Blog: Deconstructing Scientology: Chapter 14 - 2016-12-08
This week we continue on our slugfest of apologetics contained in this book, Scientology, edited by James R. Lewis and containing essays and articles written by sociologists, religious scholars, psychologists and the like, mostly slanted favorably towards Scientology and its status as a tax-exempt religious organization. I am deconstructing this nonsense so you don't have to. This week's puff piece about Scientology's legal battles in various countries is unfortunately not an exception to most of what we have covered, so I'm going to skim lightly over this and spare you most of the obviously biased nonsense.
Author James T. Richardson is a Professor of Sociology and Judicial Studies and the Director of the Master of Judicial Studies Degree Program at the University of Nevada in Reno. According to his wikipedia article, he is notably outspoken on high-profile cases such as Elizabeth Smart and Patty Hearst and is a scientific critic of brainwashing theories. I looked into this a bit and found that he is a co-hort of Gordon Melton, who I have talked about already at length earlier in this series as one of the most intellectually dishonest academic advocates for Scientology and other destructive cults. While claiming to be objective, I've already shown you in this series how Melton all but parrots Scientology's own promotional materials, writes off any former member's testimony as unworthy of his attention and even went so far as to testify in favor of Aum Shinrikyo after they used sarin gas to try to commit mass murder. I have no patience for this man's apologetics as he is literally so blind to his own biases that he feels it is a perfectly acceptable practice for what he calls "new religious movements" to destroy families, extort millions of dollars from their members and even blatantly violate the law as a standard practice of their "religious beliefs." So when I saw that James T. Richardson was not only allied with Melton but even writing academic papers in defense of destructive cults, my hackles of course went up.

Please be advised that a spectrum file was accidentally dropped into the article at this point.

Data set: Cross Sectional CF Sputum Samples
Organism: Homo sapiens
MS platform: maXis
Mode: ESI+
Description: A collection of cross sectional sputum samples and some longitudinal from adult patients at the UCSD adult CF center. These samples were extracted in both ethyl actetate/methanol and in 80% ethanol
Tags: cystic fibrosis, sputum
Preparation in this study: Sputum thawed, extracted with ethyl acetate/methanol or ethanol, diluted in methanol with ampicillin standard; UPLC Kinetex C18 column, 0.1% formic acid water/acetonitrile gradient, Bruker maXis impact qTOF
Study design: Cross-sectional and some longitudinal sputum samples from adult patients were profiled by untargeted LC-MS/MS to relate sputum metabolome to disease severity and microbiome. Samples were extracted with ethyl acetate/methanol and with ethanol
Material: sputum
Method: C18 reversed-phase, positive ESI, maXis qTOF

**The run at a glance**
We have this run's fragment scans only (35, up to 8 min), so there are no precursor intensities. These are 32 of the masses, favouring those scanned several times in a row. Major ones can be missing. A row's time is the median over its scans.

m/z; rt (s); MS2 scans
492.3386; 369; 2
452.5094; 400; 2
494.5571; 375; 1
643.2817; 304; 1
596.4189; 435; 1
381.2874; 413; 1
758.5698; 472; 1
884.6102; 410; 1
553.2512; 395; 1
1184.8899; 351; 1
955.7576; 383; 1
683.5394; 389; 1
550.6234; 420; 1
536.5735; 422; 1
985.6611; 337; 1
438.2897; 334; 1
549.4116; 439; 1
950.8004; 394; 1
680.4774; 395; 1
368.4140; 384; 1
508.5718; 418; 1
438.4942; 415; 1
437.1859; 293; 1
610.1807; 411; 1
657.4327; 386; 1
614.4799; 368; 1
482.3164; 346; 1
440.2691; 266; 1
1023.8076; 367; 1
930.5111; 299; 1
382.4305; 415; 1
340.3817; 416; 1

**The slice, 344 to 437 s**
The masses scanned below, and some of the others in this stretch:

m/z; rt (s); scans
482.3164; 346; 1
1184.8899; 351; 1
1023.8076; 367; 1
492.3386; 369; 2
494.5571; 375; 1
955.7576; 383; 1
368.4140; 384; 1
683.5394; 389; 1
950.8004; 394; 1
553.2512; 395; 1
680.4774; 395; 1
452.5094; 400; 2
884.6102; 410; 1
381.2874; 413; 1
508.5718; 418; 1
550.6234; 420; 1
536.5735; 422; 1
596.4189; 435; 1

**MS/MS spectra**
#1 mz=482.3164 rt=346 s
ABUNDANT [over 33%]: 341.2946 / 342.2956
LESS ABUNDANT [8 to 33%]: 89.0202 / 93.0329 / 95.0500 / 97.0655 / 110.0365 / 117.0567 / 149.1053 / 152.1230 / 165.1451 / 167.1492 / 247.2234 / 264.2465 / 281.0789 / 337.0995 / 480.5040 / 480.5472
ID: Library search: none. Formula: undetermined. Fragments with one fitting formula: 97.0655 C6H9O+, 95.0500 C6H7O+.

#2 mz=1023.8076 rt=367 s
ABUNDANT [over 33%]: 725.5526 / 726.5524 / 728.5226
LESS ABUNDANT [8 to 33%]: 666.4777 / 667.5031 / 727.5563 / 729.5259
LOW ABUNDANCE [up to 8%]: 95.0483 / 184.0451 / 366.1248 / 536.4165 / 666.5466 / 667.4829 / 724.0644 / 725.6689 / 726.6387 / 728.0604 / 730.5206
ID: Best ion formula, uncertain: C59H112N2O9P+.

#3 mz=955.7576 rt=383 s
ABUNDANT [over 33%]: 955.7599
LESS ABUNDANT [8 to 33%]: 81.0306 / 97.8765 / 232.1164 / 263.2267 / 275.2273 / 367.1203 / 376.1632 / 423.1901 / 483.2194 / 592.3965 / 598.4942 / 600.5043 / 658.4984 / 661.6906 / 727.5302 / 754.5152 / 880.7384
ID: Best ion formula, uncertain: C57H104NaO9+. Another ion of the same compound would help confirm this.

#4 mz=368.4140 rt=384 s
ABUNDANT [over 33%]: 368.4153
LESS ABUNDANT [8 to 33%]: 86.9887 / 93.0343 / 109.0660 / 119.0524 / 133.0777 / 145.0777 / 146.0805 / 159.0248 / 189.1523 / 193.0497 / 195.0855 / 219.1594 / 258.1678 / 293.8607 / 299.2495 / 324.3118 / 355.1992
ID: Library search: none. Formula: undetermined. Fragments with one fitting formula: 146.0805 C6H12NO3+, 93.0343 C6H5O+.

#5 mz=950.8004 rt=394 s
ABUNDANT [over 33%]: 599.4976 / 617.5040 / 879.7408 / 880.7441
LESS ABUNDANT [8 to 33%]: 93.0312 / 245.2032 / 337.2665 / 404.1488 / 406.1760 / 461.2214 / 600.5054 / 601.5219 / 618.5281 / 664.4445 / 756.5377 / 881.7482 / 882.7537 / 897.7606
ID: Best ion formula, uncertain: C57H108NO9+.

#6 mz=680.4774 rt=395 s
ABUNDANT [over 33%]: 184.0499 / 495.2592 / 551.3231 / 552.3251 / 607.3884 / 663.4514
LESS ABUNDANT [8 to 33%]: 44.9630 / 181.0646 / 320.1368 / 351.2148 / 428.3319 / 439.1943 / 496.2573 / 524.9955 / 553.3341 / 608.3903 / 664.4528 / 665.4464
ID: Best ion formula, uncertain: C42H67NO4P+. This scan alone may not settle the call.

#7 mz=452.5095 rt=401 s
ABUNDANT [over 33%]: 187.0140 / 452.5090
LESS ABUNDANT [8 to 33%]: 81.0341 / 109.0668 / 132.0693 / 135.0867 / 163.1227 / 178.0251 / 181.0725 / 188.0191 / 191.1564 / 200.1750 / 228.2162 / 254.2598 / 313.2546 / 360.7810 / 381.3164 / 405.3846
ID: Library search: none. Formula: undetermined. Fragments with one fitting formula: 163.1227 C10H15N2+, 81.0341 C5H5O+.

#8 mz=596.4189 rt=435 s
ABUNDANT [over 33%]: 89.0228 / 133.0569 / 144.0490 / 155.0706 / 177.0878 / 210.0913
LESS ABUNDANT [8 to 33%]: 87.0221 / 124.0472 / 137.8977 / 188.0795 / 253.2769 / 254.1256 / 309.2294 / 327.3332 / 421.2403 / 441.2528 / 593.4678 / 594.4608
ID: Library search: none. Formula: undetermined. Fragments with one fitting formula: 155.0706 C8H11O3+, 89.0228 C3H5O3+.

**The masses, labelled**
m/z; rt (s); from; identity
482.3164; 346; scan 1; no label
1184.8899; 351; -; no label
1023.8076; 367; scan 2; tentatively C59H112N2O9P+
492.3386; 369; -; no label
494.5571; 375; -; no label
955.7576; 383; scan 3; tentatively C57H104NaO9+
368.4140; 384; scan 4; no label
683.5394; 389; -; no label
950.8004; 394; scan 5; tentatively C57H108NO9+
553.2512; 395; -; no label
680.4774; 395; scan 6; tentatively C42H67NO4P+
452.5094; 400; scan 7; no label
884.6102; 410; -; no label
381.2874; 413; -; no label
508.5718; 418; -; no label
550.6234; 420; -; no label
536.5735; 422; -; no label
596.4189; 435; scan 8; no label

I want to clarify something about these apologetic scholars. To give them the benefit of the doubt, it appears to me that many of them do what they do because they believe in the concept of religious freedom and they want to see people express themselves however those people desire when it comes to religious expression. Now I don't have any argument with such a view when it comes to basic principles. However, what these scholars don't seem to realize is that because they are on a crusade to speak in defense of any group that calls itself a religion, their biases have blinded them to the harm that some, not all, of these new religious movements cause. They're either blind to it or they just don't care what damage these groups cause, because these academics think that you can't make an omelette without breaking a few eggs. This end-justifies-the-means approach indicates to me that their ability to be forward or nuanced thinkers is severely hampered by their opinions and this colors everything they say or write in defense of these groups.